Once you’ve tried tapado (seafood stew) and washed it down with a rum called gifiti, head to Los Siete Altares, a beach home to waterfalls and swimming holes.
Grab Your Surfboard and Let it Rip
From one side of the Guatemala to the other, we now turn our attention to El Paredon on the Pacific Coast. Sure, you can come here to laze on the postcard worthy black sands, but the real fun lies just off the coast.
You can make your way to El Paredon from much of the country, with regular chicken buses and shuttles departing from Antigua and Xela. It won’t take you long to see why El Paredon has developed an international surfing reputation. Not only does the swell create some thrilling challenges for experienced surfers, but the breaks closer to shore allow even beginner surfers to get in on the action.
The black-sand beach heats up quickly in the early morning hours, providing all the motivation to grab your surfboard and dive in. Intermediate and experienced surfers can do just that, but for everyone starting out, you’ll be happy to know that El Paredon has several outfits that run surf lessons.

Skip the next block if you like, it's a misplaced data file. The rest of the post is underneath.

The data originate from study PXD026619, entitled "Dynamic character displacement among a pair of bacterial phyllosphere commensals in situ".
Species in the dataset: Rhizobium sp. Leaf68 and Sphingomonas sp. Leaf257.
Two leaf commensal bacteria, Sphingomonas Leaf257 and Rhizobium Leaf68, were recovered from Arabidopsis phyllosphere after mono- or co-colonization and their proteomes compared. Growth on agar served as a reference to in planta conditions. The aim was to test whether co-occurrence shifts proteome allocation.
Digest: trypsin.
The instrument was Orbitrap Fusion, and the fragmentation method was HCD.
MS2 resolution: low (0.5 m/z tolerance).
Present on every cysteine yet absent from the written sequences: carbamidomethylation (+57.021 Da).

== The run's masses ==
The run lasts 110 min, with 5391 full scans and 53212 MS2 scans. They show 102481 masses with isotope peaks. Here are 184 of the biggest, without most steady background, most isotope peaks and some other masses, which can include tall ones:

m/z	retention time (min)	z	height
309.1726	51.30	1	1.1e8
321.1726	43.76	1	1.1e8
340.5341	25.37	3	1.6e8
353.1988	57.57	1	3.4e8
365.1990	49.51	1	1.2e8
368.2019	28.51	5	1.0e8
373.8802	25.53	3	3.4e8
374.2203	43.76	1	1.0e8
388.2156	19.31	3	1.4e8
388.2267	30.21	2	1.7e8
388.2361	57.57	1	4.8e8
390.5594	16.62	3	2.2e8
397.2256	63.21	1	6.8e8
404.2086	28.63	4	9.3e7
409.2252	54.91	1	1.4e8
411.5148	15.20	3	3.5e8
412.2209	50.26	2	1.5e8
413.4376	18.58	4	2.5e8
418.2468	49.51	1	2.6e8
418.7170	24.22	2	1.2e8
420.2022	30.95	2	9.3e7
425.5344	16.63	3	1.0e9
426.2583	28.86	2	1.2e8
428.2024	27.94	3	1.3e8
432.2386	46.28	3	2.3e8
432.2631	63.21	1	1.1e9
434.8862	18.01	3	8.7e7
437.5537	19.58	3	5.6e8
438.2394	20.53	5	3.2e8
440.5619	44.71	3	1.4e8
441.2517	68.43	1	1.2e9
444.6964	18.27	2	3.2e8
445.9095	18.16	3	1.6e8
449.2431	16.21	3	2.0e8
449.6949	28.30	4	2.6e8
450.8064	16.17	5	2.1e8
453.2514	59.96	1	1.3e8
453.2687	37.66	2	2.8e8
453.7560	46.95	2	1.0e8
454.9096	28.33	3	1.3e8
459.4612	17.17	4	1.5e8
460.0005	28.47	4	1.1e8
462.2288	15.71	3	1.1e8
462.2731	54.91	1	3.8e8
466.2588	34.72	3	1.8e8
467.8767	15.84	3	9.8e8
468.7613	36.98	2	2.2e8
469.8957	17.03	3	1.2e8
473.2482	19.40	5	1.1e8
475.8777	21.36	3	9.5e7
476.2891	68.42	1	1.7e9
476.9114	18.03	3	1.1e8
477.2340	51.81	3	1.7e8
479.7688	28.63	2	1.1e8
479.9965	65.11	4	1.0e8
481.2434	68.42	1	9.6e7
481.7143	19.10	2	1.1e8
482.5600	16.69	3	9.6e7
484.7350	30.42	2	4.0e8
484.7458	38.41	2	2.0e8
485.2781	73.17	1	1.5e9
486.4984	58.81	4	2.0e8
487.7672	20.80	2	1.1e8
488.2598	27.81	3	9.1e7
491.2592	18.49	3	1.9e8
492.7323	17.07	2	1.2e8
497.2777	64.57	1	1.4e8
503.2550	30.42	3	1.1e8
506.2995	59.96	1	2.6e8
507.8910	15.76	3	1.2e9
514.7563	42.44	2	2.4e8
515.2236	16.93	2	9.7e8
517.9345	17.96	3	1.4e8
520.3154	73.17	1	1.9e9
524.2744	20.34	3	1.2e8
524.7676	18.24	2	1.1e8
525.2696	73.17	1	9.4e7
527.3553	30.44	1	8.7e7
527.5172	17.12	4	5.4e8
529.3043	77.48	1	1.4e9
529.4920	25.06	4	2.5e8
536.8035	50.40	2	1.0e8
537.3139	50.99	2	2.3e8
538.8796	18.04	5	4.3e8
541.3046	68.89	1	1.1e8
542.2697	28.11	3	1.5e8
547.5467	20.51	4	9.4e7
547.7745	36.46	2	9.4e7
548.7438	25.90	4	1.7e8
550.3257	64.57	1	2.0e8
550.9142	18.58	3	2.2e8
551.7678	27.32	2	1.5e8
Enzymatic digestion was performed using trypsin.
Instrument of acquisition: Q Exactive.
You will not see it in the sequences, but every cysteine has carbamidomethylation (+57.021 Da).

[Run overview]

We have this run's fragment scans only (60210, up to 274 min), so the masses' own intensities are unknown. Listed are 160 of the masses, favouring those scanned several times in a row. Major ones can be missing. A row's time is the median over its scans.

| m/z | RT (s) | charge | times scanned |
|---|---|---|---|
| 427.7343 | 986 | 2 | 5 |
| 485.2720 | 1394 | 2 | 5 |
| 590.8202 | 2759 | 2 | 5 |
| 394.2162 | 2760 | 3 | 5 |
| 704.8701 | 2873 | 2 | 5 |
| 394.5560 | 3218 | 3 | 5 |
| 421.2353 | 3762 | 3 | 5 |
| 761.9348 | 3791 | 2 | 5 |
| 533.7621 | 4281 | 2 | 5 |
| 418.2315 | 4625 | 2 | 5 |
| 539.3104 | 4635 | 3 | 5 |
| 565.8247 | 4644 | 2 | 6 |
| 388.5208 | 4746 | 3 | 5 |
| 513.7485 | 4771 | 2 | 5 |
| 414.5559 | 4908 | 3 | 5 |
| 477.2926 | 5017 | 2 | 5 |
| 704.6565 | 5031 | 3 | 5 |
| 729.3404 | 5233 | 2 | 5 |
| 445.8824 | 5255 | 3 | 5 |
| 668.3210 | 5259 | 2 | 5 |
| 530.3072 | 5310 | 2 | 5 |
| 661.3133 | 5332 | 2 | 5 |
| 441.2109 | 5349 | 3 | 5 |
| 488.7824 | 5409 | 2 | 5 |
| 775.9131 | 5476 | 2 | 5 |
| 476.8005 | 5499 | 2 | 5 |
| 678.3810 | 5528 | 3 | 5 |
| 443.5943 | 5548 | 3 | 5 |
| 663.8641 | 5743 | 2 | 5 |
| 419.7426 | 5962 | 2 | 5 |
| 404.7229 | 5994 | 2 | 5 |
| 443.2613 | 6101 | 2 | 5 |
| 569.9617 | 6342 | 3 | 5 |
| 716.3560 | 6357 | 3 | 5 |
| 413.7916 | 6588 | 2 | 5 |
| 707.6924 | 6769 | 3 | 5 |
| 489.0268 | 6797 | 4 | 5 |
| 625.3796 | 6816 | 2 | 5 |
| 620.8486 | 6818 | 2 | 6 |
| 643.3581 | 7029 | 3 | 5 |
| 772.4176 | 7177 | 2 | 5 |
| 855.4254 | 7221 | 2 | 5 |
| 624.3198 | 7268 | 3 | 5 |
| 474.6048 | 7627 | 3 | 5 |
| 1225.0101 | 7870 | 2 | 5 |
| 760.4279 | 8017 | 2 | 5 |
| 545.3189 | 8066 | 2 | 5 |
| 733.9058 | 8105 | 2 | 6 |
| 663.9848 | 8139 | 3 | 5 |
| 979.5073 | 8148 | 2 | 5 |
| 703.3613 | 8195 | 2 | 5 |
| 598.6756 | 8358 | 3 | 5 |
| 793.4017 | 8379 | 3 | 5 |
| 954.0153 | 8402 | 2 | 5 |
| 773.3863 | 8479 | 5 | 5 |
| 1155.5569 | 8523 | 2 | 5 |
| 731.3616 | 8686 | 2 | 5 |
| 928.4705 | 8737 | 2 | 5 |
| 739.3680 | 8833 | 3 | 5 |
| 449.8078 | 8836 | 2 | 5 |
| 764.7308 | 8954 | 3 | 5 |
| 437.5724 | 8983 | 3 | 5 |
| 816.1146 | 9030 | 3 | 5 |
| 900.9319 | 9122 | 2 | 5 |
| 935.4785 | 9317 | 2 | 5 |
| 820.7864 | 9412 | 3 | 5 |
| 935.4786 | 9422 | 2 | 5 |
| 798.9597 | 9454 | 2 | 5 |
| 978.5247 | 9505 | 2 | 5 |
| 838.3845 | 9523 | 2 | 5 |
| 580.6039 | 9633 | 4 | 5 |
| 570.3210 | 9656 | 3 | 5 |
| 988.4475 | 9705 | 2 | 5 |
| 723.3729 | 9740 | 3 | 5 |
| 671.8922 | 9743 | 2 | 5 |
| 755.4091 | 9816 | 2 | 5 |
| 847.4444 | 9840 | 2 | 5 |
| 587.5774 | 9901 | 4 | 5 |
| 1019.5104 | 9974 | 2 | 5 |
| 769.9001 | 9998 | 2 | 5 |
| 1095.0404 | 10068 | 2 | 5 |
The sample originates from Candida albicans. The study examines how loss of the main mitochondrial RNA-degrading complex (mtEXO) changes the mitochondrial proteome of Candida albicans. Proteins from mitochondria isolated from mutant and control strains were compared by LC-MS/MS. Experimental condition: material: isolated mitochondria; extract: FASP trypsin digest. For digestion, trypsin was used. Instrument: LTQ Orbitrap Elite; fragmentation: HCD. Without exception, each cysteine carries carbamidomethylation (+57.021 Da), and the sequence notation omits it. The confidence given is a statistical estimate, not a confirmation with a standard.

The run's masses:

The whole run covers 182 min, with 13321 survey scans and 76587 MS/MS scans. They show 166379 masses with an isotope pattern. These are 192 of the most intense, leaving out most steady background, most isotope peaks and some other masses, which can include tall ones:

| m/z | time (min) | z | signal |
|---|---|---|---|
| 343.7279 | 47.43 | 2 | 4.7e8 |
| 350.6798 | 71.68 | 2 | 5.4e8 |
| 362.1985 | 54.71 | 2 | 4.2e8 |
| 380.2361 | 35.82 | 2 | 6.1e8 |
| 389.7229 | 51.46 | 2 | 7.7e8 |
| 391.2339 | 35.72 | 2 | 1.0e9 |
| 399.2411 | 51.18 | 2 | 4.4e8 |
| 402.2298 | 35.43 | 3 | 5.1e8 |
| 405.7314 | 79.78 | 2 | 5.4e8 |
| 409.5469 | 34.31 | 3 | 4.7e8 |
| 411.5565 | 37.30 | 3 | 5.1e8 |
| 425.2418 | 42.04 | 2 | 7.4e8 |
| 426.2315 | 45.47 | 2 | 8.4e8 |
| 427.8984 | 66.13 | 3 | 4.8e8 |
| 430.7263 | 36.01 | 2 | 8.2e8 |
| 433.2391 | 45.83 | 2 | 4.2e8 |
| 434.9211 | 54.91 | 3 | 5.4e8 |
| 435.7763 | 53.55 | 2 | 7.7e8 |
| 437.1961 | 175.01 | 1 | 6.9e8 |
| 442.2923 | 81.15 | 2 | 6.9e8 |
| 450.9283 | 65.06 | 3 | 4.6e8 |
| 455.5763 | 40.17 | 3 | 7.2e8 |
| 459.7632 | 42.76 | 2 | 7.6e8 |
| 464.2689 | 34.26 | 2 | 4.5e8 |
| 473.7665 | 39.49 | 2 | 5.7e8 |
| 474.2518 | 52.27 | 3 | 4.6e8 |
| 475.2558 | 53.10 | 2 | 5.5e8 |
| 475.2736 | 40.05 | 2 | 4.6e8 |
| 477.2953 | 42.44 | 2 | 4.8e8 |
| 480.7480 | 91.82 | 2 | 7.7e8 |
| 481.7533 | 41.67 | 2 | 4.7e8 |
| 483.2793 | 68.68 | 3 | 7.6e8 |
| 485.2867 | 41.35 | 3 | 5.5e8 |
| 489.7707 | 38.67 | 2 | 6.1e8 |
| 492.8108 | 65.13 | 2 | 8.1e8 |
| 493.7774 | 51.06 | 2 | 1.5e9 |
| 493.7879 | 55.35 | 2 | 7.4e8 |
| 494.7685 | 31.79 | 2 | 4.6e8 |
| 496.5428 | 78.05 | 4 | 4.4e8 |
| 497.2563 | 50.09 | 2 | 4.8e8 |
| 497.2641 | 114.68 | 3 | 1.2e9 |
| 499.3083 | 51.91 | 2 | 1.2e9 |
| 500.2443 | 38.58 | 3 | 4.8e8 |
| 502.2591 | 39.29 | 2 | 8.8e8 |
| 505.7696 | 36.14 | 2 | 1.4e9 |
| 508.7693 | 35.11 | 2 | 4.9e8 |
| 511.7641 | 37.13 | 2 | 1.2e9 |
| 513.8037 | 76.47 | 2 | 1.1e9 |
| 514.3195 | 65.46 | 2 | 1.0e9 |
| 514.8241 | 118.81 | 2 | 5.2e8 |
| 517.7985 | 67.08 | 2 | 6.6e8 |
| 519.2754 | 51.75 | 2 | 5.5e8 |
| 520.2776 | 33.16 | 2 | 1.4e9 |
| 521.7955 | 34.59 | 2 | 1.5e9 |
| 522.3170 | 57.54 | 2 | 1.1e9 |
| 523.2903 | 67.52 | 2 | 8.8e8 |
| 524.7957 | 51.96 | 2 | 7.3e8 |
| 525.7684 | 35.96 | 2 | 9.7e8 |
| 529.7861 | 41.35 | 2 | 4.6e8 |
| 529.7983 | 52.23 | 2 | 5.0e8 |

After a day out on the waves, wander into the sleepy beach town of El Paredon where you’ll find a laid back community, plenty of budget-friendly hostels and some of the best sunsets in Guatemala.
Experience an Infamous Chicken Bus
The infamous chicken bus is common throughout Central America and it’s the most popular form of public transport in Guatemala. These rickety, colorful old buses help connect far off communities and cities with pizzazz. They zoom from A to B, defying the old age of the mechanics, with the driver yelling out stops as if his or her life depends on it.
The chicken bus gets its hilarious name not from the shape of the bus but rather the proclivity of locals to carry small livestock (usually chickens) on the bus. This adds an extra layer of atmosphere to the ride, ensuring that not only will you have the chance to sit among total strangers but also make friends with a clucking hen as well. For newcomers, we suggest a short route. Not only is it hectic, but there is seemingly always room for one more passenger. Yep, even once everyone is crammed in.